VeriSign went on the offensive against critics of its Site Finder service Tuesday, issuing a lengthy rebuttal to the Internet Architecture Board (IAB) complaints about the new service, designed to direct users who mistype an Internet domain name towards a legitimate Web site.
The statement from VeriSign followed public comments by company executives Monday that defended Site Finder and charged the Internet Corporation for Assigned Names and Numbers (ICANN) with "micro-managing" the new service.
VeriSign complied with an ICANN request last week that the company shut down Site Finder. ICANN said that Site Finder hobbled antispam filters and automated tools like Web spidering applications, and hampered the ability of some applications to determine whether or not an Internet domain existed.
Site Finder was launched on Sept. 15 after what VeriSign claims was more than a year of testing. The service replaced a system in which user requests for nonexistent domain names on the .com and .net domains, which VeriSign manages, returned error messages.
With Site Finder, those requests were "wildcarded," meaning that the alternate spellings were not rejected but instead brought users to the Site Finder Web site, maintained by VeriSign, which included a search engine, a listing of similarly spelled names under the heading "Did you Mean" and categorical groupings of Web sites.
The Mountain View, California company responded at length to an IAB commentary on VeriSign's domain wildcarding scheme. (See: http://www.iab.org/documents/docs/2003-09-20-dns-wildcards.html.) In a point-by-point response to the IAB report, VeriSign countered the main criticisms of the domain wildcarding scheme.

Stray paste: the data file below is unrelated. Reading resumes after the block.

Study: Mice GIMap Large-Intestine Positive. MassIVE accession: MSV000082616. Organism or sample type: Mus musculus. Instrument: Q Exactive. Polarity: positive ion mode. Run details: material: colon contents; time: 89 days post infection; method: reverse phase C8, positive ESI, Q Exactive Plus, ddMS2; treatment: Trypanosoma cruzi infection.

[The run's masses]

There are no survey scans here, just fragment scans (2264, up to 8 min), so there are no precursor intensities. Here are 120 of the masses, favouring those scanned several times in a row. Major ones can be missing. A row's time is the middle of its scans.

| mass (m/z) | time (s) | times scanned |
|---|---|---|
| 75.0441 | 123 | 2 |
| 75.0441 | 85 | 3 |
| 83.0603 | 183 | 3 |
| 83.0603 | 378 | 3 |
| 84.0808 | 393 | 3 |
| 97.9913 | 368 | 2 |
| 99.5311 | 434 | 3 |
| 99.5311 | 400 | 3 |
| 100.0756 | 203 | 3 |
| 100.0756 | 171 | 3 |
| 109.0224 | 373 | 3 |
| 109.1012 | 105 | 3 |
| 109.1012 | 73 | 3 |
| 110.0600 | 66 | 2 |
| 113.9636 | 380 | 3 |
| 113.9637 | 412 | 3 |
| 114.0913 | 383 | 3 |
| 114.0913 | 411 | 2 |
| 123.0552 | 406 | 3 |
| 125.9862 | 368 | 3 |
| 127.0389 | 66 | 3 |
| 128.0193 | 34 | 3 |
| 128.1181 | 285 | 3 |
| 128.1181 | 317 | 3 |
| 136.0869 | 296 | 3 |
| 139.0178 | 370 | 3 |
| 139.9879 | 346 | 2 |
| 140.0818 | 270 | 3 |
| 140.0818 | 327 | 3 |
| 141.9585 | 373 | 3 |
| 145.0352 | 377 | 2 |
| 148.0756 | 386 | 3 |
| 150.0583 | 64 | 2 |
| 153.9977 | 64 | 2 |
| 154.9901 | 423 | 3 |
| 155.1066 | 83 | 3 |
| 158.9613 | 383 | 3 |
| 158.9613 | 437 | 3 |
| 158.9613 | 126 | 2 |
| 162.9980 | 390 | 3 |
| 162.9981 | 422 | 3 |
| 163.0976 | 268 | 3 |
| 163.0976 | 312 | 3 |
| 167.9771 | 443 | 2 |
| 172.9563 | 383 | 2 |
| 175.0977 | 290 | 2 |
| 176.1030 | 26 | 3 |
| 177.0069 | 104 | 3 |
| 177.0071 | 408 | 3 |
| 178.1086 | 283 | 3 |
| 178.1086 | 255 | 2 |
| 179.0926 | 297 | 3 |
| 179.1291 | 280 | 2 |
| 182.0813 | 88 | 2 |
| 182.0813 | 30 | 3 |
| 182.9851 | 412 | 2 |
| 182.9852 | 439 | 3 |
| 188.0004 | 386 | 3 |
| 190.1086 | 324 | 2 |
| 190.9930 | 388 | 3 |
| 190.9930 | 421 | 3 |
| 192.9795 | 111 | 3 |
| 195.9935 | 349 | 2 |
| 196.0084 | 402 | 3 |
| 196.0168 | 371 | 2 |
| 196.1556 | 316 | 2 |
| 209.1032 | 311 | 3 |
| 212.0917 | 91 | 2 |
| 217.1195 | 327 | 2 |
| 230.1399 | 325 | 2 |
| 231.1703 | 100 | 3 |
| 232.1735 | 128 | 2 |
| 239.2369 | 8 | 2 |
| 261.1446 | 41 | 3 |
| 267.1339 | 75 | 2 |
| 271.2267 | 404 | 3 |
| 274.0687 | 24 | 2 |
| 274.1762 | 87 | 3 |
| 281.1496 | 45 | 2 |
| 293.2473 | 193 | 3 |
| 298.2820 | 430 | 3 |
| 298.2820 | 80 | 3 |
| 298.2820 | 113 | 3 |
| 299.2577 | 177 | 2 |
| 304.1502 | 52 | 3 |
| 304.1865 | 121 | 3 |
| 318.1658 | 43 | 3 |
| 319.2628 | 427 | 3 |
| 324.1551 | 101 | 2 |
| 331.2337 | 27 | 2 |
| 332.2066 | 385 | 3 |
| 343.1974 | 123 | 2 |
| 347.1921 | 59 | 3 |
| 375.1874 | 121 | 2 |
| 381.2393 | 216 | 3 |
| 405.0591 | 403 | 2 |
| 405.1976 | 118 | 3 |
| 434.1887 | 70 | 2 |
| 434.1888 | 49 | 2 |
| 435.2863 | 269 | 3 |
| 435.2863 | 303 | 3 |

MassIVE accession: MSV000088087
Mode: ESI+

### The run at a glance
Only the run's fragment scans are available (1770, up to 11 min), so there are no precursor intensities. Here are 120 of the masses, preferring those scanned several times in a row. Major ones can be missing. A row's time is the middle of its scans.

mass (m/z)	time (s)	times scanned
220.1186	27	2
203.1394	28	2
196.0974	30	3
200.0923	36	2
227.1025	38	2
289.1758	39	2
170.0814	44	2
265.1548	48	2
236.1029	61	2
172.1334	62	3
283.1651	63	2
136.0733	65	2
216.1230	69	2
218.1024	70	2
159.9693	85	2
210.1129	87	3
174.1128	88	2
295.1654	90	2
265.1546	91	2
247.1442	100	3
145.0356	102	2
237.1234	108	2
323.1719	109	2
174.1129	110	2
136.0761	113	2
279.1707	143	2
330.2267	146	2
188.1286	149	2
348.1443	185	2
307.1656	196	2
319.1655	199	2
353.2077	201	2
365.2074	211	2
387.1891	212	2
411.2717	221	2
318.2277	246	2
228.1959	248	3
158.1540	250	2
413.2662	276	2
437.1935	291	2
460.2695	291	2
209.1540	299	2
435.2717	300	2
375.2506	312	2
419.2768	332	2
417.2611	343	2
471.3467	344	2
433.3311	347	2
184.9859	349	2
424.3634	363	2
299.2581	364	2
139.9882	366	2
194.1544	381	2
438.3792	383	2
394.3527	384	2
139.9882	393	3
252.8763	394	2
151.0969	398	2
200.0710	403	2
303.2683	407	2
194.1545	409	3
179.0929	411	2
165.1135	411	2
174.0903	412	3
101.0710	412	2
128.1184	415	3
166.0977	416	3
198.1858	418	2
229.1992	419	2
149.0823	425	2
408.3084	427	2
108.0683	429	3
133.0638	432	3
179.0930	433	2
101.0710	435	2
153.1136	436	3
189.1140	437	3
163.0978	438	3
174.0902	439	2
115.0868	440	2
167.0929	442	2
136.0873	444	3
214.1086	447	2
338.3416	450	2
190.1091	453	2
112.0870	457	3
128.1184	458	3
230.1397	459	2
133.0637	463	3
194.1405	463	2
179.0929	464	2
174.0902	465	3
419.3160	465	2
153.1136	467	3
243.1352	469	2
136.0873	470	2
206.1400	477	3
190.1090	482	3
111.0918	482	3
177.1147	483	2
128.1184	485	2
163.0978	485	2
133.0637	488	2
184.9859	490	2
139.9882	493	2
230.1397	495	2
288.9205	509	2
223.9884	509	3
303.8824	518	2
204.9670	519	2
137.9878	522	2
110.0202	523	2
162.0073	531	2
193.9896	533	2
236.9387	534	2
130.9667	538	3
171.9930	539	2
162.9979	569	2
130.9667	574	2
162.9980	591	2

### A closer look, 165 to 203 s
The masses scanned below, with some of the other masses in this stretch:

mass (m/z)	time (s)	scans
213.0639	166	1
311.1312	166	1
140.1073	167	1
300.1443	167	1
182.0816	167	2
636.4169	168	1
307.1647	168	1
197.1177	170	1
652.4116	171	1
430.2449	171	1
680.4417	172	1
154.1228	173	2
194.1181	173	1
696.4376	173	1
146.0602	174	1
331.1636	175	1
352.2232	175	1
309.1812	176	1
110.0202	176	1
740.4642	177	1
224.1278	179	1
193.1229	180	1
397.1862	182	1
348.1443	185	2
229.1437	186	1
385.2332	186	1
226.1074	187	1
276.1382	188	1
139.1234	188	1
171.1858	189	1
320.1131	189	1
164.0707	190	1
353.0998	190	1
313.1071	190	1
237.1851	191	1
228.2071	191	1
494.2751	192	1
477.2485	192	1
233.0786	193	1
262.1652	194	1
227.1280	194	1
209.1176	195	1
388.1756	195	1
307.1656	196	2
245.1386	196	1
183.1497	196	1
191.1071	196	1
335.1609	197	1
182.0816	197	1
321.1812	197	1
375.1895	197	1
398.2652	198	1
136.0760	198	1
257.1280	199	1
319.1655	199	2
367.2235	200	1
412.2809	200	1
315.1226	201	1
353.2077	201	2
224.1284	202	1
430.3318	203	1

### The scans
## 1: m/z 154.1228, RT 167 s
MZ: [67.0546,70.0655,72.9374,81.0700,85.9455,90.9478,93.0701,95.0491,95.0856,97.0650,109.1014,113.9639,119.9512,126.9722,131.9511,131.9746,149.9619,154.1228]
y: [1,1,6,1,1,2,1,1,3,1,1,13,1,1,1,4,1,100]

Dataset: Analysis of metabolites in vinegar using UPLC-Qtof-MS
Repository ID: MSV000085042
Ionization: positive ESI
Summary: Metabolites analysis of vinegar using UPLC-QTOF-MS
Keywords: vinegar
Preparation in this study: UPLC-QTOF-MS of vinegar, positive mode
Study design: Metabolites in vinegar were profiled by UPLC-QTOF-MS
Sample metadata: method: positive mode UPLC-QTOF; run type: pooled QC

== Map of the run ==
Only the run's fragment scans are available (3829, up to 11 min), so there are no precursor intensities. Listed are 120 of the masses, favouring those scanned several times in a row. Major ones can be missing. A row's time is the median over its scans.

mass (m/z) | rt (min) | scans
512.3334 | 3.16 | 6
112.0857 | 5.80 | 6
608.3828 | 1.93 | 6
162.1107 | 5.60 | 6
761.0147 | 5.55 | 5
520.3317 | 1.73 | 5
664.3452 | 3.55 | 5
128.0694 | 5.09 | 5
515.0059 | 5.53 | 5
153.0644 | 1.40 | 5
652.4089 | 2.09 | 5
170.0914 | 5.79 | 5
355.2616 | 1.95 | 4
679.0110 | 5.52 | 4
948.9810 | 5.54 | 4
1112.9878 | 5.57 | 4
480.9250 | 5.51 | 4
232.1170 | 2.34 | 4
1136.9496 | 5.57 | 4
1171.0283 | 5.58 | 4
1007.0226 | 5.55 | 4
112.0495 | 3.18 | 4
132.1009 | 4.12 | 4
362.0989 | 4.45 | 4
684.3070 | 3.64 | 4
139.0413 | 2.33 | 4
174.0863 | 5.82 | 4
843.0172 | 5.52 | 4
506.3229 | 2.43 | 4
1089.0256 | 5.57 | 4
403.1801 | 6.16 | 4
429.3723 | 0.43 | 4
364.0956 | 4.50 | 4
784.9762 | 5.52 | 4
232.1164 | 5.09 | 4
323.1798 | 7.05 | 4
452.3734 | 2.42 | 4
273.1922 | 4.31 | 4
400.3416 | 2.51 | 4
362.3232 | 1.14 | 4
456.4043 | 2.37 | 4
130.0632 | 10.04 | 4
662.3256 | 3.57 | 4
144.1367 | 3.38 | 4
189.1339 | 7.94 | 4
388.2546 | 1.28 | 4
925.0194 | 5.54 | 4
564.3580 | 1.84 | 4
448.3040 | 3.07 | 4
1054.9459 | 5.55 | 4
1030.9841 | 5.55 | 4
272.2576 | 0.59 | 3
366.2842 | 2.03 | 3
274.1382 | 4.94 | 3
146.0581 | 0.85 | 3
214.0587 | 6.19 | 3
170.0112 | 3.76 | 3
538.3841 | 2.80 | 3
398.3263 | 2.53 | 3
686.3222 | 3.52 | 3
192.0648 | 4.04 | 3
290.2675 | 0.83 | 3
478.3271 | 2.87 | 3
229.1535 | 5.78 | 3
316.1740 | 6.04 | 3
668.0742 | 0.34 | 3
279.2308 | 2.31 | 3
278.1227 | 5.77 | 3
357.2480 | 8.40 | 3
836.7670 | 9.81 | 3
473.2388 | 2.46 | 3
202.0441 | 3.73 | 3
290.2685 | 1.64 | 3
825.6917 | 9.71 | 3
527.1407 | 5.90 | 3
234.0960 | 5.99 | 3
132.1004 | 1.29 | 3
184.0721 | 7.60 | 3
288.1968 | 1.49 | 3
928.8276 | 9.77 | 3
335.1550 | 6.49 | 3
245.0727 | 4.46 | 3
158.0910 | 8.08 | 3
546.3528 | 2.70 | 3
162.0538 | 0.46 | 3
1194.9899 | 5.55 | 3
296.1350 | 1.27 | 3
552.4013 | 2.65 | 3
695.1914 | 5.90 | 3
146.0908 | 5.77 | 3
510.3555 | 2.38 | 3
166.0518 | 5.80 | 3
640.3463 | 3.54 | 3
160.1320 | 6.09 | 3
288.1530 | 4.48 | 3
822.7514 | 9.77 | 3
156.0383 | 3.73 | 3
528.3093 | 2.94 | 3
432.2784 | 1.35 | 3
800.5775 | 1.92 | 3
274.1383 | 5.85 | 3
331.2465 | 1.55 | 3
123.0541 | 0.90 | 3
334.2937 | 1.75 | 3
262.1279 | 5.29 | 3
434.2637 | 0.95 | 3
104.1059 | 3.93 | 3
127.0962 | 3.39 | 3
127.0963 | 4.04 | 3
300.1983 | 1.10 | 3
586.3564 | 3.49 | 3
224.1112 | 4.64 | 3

Contrary to IAB claims, VeriSign said that it had no evidence that Site Finder increased e-mail traffic to Mail Transfer Agents, which route e-mail messages on the Internet. The IAB claimed that Site Finder increased the traffic through mail systems because e-mail sent to nonexistent domains, which would have been rejected, was now being routed to Site Finder's servers.
In response to the IAB claim that Site Finder could drive up costs for organizations that paid for Web site hosting on the basis of traffic volume, VeriSign said it was "not aware" of any concerns that the 17K byte Site Finder Web page had increased Web hosting costs, compared with the old error message page.
VeriSign downplayed the effect that Site Finder was having on antispam tools that used the old error messages to identify spam sent from phony Web domains. An investigation of "major" antispam software companies and service providers showed that the method was not a "widely implemented mechanism for spam identification and discovery," VeriSign said.
Responding to criticism from the IAB and others that Site Finder replaced error messages localized into the language of the Internet user with an English-only Web site, VeriSign questioned whether technical messages in a familiar language were more useful than the Site Finder tools in English.
Nevertheless, the company said it was "actively working" on versions of Site Finder in German, Japanese, Spanish and Chinese.
Betting on the Site Finder's continuation and addressing the IAB's concern that attempts to circumvent Site Finder were creating further instability on the Internet, VeriSign also published a link to a new guide that will help software application developers better use the new DNS wildcarding service and avoid workarounds that violate Internet standards. (See: http://sitefinder.versign.com/pdf/sitefinderdevguide.pdf.)
While sticking to its contention that Site Finder improved the "user experience" on the Internet, VeriSign said it was looking forward to an "open dialog" with the IAB on Site Finder in the future.